With research and teaching plans tumbling around my head, I visited the Science Museum yesterday to pick through the Information Age Gallery in the company of Oliver Carpenter, Curator of Infrastructure and Built Environment, historian of technology, and good friend. As someone whose research lingers at length on how and by whom things are made, sold, and used, I’m keen to keep in mind that all this data floating around us – historic or otherwise – is connected to tangible, physical, grabbable things.
Things like corkboard server racks that Google cobbled together in 1998 to meet demand on their new search engine, an object that brings to mind the land once used for agriculture that now hosts server farms (say in Ireland by Microsoft to support their Azure cloud: diagram, deck) in order to meet our demand data everywhere, all of the time.
Things like a PDP-10 Operating Console used in the early 1970s to send messages (ergo emails) around the ARPANET (ergo – ish – the internet), an object that suggests that our interfaces with computers are not things that are given, not things that are just there, but methods of accessing data that exist in a complex interplay of choosing and being chosen.
Things like the IBM System 360, one of the first computers that was networked, an object whose size, presentation, and computer-terminal-as-caricature-like appearance speak to how we perceive computation in media and film: as complex, opaque, blackboxed.
Things like (from a nearby gallery) the Jacquard Machine, an early-nineteenth century punch card driven system for weaving patterned fabrics, an object that refutes the elision of technology (and especially computational technology) with the now, the contemporary, the solutionist, self-aggrandising and innovation-laden language of Silicon Valley or Silicon Roundabout (on which I can’t recommend David Edgerton’s The Shock of the Old enough).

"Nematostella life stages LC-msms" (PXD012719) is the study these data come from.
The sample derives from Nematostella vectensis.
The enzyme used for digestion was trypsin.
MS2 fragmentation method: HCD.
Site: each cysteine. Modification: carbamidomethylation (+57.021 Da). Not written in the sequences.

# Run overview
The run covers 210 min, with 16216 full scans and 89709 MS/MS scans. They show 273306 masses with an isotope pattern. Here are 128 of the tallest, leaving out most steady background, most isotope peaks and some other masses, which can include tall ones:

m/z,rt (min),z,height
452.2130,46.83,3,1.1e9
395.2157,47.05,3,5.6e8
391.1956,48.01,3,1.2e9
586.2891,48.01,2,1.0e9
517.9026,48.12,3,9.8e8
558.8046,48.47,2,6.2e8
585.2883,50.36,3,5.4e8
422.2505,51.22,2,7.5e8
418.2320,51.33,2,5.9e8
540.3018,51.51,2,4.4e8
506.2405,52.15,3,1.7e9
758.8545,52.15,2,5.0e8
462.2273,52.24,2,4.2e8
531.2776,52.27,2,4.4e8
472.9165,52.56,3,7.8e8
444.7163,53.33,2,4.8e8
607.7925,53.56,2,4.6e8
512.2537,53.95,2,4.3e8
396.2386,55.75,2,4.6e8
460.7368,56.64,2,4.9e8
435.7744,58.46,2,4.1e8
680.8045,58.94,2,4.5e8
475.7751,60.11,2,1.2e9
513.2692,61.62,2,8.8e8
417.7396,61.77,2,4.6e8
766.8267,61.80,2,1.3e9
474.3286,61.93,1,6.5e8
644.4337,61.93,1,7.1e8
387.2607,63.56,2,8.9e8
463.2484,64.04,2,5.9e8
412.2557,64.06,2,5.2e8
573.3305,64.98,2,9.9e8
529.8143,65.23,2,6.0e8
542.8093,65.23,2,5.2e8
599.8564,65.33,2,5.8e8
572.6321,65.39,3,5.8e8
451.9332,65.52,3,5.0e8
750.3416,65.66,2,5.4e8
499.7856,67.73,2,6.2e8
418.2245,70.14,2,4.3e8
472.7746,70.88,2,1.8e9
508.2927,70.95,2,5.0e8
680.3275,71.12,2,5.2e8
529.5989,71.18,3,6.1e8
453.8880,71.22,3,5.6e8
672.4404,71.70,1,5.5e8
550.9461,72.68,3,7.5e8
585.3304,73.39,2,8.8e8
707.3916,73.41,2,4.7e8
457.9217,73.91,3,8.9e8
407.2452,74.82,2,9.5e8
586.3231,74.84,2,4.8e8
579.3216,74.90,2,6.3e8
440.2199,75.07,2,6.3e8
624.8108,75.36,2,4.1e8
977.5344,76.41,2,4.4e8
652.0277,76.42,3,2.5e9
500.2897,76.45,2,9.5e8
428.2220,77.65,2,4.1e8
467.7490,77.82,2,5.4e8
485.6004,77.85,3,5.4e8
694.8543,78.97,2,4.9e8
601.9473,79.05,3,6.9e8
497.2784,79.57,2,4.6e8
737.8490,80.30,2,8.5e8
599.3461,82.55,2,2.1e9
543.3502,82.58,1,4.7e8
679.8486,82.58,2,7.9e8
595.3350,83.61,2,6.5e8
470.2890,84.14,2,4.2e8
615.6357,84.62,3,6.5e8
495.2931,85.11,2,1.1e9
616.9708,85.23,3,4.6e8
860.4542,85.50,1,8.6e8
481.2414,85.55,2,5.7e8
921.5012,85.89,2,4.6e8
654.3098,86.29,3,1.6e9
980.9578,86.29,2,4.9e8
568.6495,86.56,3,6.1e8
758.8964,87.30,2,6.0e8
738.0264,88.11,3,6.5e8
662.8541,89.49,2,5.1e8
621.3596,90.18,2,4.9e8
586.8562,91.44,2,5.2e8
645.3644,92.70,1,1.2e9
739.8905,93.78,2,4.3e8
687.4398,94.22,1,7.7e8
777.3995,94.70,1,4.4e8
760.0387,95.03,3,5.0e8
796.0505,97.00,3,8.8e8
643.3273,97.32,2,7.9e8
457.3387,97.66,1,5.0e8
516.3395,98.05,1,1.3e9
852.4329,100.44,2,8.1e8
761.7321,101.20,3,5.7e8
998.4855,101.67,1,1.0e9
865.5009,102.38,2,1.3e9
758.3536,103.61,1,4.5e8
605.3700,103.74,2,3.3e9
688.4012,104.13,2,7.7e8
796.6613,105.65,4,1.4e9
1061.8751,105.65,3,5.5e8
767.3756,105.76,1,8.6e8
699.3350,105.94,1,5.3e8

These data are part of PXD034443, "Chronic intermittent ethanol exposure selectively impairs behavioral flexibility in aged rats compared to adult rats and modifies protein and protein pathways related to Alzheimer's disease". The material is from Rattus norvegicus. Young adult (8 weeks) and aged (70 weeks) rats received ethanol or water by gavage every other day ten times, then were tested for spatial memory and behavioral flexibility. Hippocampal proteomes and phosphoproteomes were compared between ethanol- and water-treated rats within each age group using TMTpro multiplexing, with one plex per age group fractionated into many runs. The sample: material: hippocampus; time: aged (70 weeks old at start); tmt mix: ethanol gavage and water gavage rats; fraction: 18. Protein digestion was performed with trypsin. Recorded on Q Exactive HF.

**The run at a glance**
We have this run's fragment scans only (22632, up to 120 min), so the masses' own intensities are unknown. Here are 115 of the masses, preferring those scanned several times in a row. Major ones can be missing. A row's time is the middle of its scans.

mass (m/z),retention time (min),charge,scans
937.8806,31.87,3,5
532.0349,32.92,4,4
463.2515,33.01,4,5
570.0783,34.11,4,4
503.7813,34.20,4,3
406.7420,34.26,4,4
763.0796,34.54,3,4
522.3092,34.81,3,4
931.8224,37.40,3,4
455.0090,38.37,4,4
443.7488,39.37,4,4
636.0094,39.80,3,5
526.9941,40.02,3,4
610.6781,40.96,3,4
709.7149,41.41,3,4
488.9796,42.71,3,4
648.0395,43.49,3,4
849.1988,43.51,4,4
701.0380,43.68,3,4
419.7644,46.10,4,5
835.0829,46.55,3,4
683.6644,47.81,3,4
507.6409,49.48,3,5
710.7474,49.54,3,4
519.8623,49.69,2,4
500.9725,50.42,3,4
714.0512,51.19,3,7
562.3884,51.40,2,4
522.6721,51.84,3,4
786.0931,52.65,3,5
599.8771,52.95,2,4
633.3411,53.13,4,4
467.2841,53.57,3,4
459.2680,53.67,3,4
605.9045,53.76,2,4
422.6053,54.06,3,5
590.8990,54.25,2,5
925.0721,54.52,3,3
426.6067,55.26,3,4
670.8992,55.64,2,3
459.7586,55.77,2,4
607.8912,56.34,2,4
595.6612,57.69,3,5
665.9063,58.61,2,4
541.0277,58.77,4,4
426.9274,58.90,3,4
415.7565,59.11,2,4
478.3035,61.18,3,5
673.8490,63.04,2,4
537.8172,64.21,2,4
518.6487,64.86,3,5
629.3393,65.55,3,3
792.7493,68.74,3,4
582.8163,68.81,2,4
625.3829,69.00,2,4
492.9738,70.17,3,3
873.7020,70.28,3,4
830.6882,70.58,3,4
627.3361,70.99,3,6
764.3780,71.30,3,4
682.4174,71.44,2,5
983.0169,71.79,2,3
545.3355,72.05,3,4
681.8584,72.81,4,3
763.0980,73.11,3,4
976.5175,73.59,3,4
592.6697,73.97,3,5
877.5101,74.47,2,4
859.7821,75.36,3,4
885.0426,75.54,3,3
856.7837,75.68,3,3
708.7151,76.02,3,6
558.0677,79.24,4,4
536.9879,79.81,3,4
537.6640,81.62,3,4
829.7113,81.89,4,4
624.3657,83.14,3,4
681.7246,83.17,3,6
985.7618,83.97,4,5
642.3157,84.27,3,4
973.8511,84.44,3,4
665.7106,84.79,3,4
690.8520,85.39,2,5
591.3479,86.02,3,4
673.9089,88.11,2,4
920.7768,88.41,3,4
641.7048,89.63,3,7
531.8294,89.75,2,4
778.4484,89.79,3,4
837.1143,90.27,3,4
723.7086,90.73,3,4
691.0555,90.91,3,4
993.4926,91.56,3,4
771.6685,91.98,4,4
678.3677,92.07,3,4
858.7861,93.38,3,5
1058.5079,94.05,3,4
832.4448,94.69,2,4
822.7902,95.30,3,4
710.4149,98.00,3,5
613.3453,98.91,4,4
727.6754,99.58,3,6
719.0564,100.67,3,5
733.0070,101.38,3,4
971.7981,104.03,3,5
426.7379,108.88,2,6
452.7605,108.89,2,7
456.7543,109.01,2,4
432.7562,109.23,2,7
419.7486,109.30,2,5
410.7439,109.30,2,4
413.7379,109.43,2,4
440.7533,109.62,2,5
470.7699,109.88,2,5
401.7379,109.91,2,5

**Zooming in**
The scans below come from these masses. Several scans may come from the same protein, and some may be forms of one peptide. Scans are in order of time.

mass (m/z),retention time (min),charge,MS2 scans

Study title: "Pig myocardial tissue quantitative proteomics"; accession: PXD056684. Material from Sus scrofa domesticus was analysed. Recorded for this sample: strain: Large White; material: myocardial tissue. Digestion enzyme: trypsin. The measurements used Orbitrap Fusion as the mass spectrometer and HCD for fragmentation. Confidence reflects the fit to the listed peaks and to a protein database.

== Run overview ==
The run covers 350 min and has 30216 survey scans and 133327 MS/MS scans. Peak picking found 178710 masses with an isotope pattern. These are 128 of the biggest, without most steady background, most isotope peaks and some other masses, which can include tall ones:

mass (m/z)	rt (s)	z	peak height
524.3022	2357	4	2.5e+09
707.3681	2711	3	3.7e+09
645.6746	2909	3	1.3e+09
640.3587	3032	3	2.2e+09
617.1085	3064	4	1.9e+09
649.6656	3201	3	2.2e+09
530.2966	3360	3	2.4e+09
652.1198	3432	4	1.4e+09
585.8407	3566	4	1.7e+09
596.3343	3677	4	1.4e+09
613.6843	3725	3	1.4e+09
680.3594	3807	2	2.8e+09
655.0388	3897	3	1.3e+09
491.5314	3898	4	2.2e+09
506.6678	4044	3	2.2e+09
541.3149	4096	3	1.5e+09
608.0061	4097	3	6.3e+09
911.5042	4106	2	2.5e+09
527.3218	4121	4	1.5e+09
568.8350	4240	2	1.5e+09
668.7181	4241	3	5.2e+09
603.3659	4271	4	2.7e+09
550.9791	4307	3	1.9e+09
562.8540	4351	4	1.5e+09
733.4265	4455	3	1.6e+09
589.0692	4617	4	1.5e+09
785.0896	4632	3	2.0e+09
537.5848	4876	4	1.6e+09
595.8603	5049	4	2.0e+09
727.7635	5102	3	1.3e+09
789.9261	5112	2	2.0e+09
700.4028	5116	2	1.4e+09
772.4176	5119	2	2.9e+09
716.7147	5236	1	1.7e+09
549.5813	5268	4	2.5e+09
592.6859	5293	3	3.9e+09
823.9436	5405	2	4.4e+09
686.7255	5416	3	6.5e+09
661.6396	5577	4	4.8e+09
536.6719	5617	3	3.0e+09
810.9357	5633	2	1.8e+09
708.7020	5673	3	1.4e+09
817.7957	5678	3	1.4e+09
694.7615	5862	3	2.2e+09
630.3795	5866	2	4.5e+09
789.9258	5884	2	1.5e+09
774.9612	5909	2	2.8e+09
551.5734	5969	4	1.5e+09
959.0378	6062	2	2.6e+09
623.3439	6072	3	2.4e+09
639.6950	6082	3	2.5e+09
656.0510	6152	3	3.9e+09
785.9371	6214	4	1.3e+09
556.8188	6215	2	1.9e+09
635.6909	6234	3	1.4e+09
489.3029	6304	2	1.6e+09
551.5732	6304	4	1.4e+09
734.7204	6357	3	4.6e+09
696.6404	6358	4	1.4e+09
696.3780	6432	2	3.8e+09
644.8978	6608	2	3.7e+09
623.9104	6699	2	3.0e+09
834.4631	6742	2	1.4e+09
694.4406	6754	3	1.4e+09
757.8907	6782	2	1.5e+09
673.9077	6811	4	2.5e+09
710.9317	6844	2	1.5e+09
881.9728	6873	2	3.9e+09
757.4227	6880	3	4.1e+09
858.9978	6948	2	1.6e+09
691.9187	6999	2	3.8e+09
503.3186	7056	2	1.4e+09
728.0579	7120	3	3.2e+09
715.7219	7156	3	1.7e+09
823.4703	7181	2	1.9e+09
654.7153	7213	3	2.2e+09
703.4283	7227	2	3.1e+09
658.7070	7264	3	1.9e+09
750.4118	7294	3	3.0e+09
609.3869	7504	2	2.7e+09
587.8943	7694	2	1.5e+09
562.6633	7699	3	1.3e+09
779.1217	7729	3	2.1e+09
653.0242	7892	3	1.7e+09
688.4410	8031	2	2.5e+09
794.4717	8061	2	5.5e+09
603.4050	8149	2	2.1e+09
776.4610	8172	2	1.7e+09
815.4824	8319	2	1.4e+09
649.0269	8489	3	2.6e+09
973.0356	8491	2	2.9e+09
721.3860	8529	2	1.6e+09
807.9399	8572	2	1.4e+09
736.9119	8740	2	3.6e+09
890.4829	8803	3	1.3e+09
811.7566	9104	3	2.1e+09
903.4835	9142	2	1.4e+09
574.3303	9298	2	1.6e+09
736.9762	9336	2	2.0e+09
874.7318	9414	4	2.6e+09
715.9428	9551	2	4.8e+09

Things then that span a good two centuries of human history. Things that point to real changes in society and culture. And things without which our data lacks meaning and can too easily be decontextualised, can – as Nathan Jurgenson argues in an excellent essay in The New Inquiry – slide into supporting rationalist fantasies of big data as providing a disinterested picture of reality, of human phenomena: a narrative of objectivity, of having harnessed a view from nowhere, promulgated by a tech industry oblivious to and ignorant of the biases in their data capture, of the lived world their data inhabits.
Whether I am thinking about how ordinary people expressed themselves on Geocities and Amazon in the 1990s or about ripping apart, remixing, and recontextualising as data information on London businesses assembled for and printed in late-Georgian directories, the meanings and contexts these things have to offer strike me as vital.